As a scholar of modern and contemporary art, I seek to critically examine the archive of European art by attending to the gendered, eurocentric, and institutional assumptions that inform its historiography. My approach brings together careful archival research and close-looking with contemporary critical theory. Current research and teaching focus on performance and body art, textile arts, public sculpture and memory culture, art and the critique of violence, and kitsch.
My first book, In-action: Viennese Actionism and the Passivities of Performance Art, intervenes in the prevailing narrative of performance art history by telling a new story about Viennese performance art. While histories of performance art typically focus on the graphic displays of violence associated with Viennese Actionism, I consider a broader field of practices, from the domestic performances of Anna and Günter Brus to the tapestry collaborations of Ingrid Wiener. Doing so reveals a curious occlusion: far from being actionist, Viennese performance art persistently explores conditions of withdrawal, vulnerability, and dependence in gestures of in-action. In dialogue with queer theory and feminist thought, In-action offers an approach for thinking about forms of artistic and political engagement that trouble the entrenched paradigm of performance as emancipatory action.
My next book project takes up Hannah Wilke’s ambivalent performance statement “I Object” and has the working subtitle Duchamp’s Painting, Picasso’s Body Art. I consider how disparate feminist artists – Renate Bertlmann, Yayoi Kusama, Faith Ringgold, Alina Szapocznikow, and Wilke, among others – responded to the art historical hegemony of Duchamp and Picasso. Against the received narrative celebrating Duchamp as inventor of the ready-made and Picasso as epitome of the abstract painter, their “objections” expose a preoccupation with abject and ambiguously sexualized bodies that the two artists share with their feminist critics. An indication of the stakes of this project can be found in my recent review essay “Duchamp Effects” for Art History. I am also working on a book that excavates the performativity of concrete poetry. Titled Graphic, the book examines explicit intersections of the body and language in works by VALIE EXPORT, Dieter Roth, and the Vienna Group. This project draws on research for the exhibition of artists’ books I curated in 2017, Concrete Poetry / Concrete Book. In addition to curating, I enjoy writing art criticism alongside my scholarly work. I am particularly interested in the challenges of curating modern art today and have written about “Caring for Art History in Vienna” for Art Journal and recent activations of the textile works of Franz Erhard Walther for Artforum.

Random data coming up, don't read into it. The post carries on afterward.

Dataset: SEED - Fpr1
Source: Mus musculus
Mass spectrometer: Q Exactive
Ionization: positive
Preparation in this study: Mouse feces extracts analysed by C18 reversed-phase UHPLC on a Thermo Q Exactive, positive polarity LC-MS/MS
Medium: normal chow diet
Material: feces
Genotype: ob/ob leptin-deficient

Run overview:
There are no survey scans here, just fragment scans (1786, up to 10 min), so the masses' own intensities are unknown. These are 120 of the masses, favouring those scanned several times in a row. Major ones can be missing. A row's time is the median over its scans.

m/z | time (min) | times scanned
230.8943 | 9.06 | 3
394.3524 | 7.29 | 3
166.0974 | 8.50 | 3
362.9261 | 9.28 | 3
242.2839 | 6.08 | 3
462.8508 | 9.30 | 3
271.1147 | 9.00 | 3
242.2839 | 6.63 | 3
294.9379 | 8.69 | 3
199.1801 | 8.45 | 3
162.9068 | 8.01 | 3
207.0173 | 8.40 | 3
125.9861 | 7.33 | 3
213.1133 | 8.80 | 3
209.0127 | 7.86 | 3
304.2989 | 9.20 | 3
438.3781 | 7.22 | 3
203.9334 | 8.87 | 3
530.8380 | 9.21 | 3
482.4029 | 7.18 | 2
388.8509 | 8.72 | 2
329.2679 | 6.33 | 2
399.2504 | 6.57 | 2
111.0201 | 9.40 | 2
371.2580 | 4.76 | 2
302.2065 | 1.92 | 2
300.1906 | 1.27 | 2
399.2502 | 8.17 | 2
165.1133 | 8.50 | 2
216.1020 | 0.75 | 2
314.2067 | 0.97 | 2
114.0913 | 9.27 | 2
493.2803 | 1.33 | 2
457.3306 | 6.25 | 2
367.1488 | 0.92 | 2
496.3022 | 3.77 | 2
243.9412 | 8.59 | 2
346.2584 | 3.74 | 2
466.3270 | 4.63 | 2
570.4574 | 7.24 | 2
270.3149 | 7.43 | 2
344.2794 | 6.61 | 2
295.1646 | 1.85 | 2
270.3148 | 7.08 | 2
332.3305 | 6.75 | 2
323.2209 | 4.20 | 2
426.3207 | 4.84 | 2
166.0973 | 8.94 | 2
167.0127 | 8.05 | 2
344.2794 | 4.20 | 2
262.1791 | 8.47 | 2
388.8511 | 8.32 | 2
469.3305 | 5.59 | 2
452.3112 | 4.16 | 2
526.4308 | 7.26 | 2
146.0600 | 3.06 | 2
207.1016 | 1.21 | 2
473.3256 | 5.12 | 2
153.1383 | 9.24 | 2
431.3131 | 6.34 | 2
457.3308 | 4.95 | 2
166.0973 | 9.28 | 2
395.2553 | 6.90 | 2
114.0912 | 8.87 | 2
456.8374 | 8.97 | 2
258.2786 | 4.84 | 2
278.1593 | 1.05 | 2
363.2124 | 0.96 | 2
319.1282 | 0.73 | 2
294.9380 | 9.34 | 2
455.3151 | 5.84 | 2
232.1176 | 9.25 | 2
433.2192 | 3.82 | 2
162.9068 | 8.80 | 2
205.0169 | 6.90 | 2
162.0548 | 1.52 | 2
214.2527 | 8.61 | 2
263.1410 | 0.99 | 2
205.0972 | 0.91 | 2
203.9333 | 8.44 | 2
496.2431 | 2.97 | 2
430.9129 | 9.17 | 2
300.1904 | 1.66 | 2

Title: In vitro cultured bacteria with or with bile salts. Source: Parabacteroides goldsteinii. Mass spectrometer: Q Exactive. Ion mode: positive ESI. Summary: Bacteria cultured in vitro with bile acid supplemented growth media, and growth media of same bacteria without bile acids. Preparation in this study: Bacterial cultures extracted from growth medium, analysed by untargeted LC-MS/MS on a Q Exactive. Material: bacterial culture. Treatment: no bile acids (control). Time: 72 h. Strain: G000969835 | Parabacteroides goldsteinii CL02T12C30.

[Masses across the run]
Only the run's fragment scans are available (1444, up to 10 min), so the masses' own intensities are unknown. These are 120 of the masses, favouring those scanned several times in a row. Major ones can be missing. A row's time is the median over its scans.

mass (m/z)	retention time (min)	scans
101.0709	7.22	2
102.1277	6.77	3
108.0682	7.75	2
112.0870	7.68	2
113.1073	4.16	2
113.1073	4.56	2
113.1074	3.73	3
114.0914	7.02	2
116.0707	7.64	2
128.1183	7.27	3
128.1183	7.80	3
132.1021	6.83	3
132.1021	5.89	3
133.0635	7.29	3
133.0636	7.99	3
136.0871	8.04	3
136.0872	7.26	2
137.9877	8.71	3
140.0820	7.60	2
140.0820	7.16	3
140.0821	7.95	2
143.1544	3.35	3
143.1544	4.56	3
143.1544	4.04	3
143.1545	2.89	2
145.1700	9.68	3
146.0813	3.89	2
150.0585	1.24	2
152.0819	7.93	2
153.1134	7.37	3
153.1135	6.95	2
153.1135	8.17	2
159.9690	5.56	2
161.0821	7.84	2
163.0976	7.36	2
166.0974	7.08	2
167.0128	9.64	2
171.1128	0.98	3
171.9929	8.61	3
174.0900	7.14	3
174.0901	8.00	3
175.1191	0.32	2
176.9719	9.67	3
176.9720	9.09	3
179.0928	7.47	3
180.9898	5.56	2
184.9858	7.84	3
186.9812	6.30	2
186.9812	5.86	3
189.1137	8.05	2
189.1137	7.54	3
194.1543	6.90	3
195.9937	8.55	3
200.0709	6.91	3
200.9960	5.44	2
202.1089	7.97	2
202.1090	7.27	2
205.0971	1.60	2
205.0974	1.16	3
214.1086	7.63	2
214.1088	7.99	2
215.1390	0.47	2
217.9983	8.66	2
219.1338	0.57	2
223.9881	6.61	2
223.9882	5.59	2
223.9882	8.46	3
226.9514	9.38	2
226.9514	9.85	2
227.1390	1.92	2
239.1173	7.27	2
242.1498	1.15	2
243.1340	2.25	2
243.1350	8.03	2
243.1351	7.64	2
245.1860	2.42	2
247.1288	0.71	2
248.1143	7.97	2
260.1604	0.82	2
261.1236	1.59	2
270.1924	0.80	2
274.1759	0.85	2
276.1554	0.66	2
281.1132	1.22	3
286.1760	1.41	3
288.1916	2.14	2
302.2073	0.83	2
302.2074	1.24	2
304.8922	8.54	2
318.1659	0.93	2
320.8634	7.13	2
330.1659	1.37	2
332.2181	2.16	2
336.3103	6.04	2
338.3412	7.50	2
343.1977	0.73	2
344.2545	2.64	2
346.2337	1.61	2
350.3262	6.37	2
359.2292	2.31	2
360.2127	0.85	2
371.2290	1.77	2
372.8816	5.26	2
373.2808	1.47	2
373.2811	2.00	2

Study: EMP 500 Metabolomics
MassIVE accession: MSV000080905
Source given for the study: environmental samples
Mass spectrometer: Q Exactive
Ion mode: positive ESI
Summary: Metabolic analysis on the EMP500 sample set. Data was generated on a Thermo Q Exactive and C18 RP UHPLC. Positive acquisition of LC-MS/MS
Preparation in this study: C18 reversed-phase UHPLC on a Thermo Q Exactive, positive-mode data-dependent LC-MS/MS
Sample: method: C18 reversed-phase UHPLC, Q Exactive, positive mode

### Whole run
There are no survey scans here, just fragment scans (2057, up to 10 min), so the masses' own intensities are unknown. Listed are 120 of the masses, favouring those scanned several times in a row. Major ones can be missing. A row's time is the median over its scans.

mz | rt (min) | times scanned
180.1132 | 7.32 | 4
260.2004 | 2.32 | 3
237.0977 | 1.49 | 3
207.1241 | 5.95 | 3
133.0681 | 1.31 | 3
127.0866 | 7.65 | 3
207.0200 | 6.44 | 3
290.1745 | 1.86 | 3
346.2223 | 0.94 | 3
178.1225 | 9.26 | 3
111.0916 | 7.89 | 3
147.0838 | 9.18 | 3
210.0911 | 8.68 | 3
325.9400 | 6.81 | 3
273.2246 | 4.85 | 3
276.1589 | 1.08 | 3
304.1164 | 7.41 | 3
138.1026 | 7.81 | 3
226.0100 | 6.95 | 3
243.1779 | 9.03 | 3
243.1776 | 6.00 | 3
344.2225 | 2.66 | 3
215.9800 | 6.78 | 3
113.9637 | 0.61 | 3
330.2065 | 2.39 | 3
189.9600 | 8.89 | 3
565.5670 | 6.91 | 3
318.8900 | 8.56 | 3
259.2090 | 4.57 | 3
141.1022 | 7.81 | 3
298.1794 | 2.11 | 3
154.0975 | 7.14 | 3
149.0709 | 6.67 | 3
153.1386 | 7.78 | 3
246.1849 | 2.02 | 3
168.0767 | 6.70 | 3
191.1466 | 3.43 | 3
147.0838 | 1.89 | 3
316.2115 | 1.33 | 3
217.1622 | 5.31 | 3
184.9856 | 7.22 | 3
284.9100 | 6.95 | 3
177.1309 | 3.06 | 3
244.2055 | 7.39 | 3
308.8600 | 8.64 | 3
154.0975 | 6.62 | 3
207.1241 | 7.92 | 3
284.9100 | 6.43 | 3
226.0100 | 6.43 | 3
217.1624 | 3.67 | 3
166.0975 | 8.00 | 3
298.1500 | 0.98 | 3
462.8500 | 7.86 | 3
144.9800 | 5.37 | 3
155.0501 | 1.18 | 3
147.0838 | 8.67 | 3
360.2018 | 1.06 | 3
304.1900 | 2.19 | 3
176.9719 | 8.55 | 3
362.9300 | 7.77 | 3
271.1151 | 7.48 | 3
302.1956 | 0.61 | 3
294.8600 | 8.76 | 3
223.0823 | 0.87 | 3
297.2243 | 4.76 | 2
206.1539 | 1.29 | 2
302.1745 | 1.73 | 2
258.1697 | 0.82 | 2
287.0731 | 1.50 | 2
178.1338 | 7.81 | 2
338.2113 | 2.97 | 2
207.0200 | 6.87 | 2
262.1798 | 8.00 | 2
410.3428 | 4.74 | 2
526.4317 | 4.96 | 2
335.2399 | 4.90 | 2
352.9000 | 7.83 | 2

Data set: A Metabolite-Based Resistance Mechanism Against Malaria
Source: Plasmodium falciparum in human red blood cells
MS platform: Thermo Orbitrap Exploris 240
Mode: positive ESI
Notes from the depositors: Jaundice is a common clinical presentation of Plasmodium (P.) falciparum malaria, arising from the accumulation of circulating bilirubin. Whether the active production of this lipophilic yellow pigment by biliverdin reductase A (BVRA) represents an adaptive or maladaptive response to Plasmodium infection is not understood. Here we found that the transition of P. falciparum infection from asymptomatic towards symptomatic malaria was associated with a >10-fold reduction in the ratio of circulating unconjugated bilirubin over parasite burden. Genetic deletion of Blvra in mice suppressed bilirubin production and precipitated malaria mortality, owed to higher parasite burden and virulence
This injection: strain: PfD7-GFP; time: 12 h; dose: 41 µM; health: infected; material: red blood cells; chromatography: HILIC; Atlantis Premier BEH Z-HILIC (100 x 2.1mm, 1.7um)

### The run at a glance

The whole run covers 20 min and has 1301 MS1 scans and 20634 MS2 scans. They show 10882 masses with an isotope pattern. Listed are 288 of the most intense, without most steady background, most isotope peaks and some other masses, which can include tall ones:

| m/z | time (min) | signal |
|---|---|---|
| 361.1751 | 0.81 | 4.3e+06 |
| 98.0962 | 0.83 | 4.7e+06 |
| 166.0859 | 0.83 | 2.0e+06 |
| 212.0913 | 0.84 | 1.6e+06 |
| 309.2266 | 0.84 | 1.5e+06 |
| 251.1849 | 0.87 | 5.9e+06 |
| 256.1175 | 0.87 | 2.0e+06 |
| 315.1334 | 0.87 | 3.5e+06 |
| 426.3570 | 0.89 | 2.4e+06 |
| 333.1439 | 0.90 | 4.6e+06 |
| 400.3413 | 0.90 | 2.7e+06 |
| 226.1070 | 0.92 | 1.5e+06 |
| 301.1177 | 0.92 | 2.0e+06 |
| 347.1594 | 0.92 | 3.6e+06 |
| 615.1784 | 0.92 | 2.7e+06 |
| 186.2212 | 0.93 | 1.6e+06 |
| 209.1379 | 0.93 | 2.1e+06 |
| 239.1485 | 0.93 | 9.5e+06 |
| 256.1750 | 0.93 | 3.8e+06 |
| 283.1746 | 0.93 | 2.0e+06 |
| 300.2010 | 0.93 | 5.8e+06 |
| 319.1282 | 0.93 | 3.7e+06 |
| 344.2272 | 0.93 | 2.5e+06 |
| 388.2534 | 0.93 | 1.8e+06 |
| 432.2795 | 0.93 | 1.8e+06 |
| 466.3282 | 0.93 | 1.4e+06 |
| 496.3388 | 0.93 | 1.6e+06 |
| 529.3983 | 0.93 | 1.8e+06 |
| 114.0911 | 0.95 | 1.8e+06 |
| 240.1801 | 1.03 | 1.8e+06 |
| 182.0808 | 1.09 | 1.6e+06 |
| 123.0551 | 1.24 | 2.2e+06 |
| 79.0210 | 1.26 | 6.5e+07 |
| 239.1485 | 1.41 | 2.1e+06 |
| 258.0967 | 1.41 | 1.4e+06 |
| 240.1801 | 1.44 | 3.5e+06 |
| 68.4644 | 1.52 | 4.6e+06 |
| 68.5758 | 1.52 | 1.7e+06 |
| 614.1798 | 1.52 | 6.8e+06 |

Having been fortunate to study and work on both sides of the Atlantic, I embrace the position of openness that living and teaching in a different language and intellectual culture affords. Before joining the faculty at Johns Hopkins, I was Guest Professor at the Berlin University of the Arts (UdK) and taught for several years in the Department of Art History at the University of Vienna. I earned my PhD in Art History from University of Chicago, MA in Kulturwissenschaft (Cultural Theory & History) from the Humboldt University of Berlin, and BA in the History of Art and German from Harvard University. My research has been supported by institutions including Getty/ACLS, the Berlin Program at the Freie Universität, the Getty Research Institute, Fulbright-Austria and the IFK Vienna, and the DAAD.